So let’s hope that Mom decides to address the disrespect. If she does, she has two choices: either she can stop the conversation then and there and deal with the disrespect immediately, or she can wait until things are calmer later on and deal with the disrespect at that time. In this case, it is good to follow the concept of the “teaching moment” as described in the book Raising Your Kids without Raising Your Voice by Sarah Chana Radcliffe. A true “teaching moment” is one in which both the parent and the child are calm and relaxed. Since the child in this example is currently hysterical, the period cannot be called a “teaching moment.” Mom decides to wait until later to teach her daughter  how to express displeasure sensitively.

The Relationship Rule
If a child has been taught The Relationship Rule while very young, it is extremely unlikely that he or she will be rude to a parent in adolescence. Indeed, the younger the child is when self-control is taught, the less likely it is that the child will ever talk back, insult or otherwise hurt a parent’s feelings or diminish a parent’s stature. However, The Relationship Rule can certainly be taught to teenagers (or even spouses!). Some patience will be required, however, to allow time for new brain pathways to form and for this new mode of communication to become the fall-back position during moments of emotional stress.

The Relationship Rule can be put in two ways – the positive and the negative forms:

  • I only give and I only accept respectful communication.
  • I do not give, nor do I accept, disrespectful communication.

A parent teaches The Relationship Rule in 5 simple steps (see Raise Your Kids without Raising Your Voice for complete details). Step One involves teaching the actual rule by providing the rationale for the rule (especially for older children and teens) and by giving numerous examples, role-plays and re-enactments in order to see how this rule is applied under stressful conditions. After providing education and examples, the parent tests the teen. The parent asks, for instance, what is the wrong way for a son to respond to a parent who has refused to buy an MP3 player for him? What is the right way?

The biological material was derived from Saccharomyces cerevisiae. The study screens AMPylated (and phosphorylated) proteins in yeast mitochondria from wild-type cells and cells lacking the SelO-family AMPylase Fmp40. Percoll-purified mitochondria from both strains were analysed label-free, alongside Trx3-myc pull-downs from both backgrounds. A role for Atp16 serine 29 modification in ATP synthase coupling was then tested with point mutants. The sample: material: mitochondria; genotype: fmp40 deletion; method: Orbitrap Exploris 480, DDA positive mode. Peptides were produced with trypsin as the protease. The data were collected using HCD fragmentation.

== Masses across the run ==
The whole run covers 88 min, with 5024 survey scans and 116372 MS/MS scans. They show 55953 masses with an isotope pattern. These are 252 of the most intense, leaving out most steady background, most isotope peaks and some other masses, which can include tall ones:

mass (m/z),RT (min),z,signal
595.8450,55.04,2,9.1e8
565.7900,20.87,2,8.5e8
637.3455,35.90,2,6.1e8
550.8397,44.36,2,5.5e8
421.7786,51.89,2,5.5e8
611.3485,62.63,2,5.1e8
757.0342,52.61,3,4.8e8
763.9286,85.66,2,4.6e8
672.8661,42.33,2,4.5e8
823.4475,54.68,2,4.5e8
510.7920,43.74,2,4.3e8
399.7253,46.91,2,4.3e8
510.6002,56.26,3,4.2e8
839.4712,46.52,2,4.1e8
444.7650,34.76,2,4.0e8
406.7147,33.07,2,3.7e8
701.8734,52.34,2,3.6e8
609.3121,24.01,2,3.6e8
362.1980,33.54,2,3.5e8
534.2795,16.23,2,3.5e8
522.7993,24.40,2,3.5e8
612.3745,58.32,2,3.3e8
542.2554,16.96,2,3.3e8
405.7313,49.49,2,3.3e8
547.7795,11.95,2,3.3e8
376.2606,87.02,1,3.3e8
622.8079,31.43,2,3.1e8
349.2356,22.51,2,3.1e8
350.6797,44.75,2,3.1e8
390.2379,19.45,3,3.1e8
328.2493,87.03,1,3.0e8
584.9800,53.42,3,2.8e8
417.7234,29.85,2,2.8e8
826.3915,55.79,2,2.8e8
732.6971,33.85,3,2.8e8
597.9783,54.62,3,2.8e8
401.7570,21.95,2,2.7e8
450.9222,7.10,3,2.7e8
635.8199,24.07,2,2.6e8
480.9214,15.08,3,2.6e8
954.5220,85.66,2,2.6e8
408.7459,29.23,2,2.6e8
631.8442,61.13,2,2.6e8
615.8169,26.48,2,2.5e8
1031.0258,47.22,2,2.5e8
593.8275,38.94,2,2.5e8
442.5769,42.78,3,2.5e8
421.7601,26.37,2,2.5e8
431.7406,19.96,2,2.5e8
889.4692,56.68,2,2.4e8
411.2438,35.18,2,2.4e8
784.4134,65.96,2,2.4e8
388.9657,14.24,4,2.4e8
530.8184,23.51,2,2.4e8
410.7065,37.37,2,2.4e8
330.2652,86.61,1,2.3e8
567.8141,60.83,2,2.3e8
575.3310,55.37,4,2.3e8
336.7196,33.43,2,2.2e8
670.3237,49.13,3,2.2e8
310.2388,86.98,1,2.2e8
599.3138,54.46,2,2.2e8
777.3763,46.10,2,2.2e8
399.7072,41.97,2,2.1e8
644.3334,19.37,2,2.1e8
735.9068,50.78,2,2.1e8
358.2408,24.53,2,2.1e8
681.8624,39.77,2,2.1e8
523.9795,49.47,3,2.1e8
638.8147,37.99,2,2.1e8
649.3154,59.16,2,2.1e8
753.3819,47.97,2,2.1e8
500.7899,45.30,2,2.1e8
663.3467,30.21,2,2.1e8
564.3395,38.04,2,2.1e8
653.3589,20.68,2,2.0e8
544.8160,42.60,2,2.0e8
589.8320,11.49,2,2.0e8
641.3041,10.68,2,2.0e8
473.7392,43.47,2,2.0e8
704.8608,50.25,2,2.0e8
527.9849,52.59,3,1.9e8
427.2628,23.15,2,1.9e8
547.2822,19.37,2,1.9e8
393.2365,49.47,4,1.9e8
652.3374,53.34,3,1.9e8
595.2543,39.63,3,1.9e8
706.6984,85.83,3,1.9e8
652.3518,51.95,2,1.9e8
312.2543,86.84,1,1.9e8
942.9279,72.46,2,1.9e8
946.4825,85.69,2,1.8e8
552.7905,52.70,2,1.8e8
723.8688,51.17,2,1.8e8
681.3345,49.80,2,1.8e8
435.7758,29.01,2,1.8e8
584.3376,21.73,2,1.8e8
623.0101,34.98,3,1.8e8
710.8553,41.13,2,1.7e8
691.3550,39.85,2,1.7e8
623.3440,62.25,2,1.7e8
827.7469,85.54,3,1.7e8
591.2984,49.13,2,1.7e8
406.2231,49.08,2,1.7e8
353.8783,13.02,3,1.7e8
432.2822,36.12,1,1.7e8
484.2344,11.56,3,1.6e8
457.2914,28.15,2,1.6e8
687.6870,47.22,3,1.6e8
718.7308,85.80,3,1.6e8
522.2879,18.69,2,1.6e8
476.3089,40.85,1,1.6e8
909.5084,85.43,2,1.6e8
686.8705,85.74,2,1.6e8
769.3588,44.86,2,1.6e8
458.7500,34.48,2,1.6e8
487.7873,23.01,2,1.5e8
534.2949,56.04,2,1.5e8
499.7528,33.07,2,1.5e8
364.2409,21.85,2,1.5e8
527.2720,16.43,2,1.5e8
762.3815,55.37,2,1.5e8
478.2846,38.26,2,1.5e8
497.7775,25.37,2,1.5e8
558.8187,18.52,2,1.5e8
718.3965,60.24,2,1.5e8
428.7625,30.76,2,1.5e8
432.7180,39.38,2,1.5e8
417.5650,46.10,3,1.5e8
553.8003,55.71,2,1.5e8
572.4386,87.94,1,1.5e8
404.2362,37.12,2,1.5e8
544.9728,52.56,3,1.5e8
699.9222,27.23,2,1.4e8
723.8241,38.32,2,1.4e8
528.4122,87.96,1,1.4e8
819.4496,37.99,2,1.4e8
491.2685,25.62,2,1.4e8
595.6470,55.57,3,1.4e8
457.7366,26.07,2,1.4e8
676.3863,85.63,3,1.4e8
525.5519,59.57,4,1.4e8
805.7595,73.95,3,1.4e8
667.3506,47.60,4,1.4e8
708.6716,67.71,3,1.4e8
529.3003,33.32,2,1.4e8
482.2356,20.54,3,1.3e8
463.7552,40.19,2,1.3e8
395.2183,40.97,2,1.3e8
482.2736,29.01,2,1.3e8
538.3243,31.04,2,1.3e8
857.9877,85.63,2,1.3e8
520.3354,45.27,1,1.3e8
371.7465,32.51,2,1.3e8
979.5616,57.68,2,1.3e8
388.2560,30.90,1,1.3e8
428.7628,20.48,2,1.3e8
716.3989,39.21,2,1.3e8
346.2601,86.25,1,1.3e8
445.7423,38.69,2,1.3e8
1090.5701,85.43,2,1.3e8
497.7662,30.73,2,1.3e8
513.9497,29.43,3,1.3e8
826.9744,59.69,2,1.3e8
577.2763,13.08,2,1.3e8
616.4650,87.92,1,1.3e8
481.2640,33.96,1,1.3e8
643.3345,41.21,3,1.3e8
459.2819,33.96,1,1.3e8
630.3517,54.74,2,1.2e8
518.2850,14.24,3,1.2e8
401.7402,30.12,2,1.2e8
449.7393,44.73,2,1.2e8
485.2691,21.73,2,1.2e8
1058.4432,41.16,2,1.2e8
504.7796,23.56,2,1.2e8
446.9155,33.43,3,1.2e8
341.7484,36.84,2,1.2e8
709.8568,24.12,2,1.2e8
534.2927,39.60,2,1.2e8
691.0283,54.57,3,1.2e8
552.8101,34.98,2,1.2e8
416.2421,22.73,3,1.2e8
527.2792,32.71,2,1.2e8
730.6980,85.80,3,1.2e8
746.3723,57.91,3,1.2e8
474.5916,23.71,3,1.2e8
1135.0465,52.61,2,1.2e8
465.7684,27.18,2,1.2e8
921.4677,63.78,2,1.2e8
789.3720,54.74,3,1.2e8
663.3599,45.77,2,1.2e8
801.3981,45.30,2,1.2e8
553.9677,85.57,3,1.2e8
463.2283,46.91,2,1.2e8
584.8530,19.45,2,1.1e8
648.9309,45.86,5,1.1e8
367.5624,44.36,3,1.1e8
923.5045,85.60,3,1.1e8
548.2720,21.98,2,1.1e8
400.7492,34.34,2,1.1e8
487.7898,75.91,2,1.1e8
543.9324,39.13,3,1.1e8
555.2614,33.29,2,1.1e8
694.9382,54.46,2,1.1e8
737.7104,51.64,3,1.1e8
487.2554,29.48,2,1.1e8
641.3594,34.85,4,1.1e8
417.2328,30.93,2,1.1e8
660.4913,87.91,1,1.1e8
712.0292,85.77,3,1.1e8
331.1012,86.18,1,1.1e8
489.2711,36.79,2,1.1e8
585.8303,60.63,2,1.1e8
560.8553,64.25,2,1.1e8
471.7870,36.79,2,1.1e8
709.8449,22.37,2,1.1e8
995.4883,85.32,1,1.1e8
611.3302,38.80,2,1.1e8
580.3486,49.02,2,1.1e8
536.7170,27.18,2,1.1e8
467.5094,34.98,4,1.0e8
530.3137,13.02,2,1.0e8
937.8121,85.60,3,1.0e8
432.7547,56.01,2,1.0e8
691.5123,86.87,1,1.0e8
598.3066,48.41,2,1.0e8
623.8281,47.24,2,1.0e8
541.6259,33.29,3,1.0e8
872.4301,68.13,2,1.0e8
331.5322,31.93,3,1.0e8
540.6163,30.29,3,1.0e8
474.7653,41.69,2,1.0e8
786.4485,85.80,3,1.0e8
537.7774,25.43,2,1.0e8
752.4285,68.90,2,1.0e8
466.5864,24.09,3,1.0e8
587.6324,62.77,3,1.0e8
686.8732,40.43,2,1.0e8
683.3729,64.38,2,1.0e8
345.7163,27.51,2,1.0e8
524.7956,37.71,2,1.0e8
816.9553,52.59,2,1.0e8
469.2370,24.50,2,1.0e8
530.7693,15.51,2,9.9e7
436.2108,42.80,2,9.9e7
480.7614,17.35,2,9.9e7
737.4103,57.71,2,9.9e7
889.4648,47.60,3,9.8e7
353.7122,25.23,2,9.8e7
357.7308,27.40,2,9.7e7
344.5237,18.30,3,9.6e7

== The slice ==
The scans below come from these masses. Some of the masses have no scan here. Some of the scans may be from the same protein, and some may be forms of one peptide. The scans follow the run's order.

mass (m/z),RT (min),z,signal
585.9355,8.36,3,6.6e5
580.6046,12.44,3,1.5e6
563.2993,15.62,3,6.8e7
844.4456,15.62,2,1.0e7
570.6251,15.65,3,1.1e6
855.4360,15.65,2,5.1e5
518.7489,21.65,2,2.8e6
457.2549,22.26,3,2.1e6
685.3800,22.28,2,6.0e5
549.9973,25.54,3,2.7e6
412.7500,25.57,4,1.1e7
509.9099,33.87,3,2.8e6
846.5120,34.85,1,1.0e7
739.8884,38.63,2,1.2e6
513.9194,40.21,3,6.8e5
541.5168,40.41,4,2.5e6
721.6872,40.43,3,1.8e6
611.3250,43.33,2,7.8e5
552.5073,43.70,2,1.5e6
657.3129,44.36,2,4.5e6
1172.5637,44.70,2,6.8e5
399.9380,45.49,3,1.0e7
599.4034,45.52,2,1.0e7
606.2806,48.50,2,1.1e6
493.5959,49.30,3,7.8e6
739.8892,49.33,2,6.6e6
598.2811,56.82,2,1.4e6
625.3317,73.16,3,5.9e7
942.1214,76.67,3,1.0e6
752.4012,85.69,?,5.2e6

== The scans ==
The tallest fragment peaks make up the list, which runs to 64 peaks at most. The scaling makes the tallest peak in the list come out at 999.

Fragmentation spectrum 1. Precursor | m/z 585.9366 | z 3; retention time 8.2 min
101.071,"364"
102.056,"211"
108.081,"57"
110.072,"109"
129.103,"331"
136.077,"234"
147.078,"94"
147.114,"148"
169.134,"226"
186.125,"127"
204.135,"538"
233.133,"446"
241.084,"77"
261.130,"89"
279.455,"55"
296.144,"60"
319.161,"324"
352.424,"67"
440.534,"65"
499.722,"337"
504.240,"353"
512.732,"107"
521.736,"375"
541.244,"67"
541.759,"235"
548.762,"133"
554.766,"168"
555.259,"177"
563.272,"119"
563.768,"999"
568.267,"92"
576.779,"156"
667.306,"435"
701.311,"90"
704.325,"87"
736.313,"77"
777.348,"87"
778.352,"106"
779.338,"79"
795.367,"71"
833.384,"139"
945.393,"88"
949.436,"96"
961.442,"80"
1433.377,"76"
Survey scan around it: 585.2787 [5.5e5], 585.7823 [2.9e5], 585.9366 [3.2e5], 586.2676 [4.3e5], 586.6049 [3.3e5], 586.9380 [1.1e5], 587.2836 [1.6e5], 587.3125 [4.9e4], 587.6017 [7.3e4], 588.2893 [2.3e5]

Step Five, the last step of the training program, employs negative consequences. Before this step, no punishments are used for disrespectful speech because all steps before this last one are designed to actually train the child’s brain to be respectful. The intervening steps allow the parent to be empathic and responsive to the child’s feelings. The last step is employed only to prevent regressing back to the old brain pattern.

Teaching The Relationship Rule means both teaching it through instruction and guidance, and also modeling it. Obviously parents themselves must have the self-control to continue to be sensitive to the feelings of others even when they themselves are intensely upset. Many parents will be challenged in this area since their own parents didn’t raise them with The Relationship Rule. However, the family that learns together, grows together. It’s fine for parents and kids to improve at the same time. All that is required is sincerity (i.e the parent acknowledges mistakes and actually reduces their frequency over time).

Sometimes, lack of education is not the only culprit in a teenager’s trouble with respect. There can be other issues such as undiagnosed mental health conditions and deeper emotional problems. If, after applying The Relationship Rule, improvement is not forthcoming, do arrange for a consultation for your family with a professional mental health provider.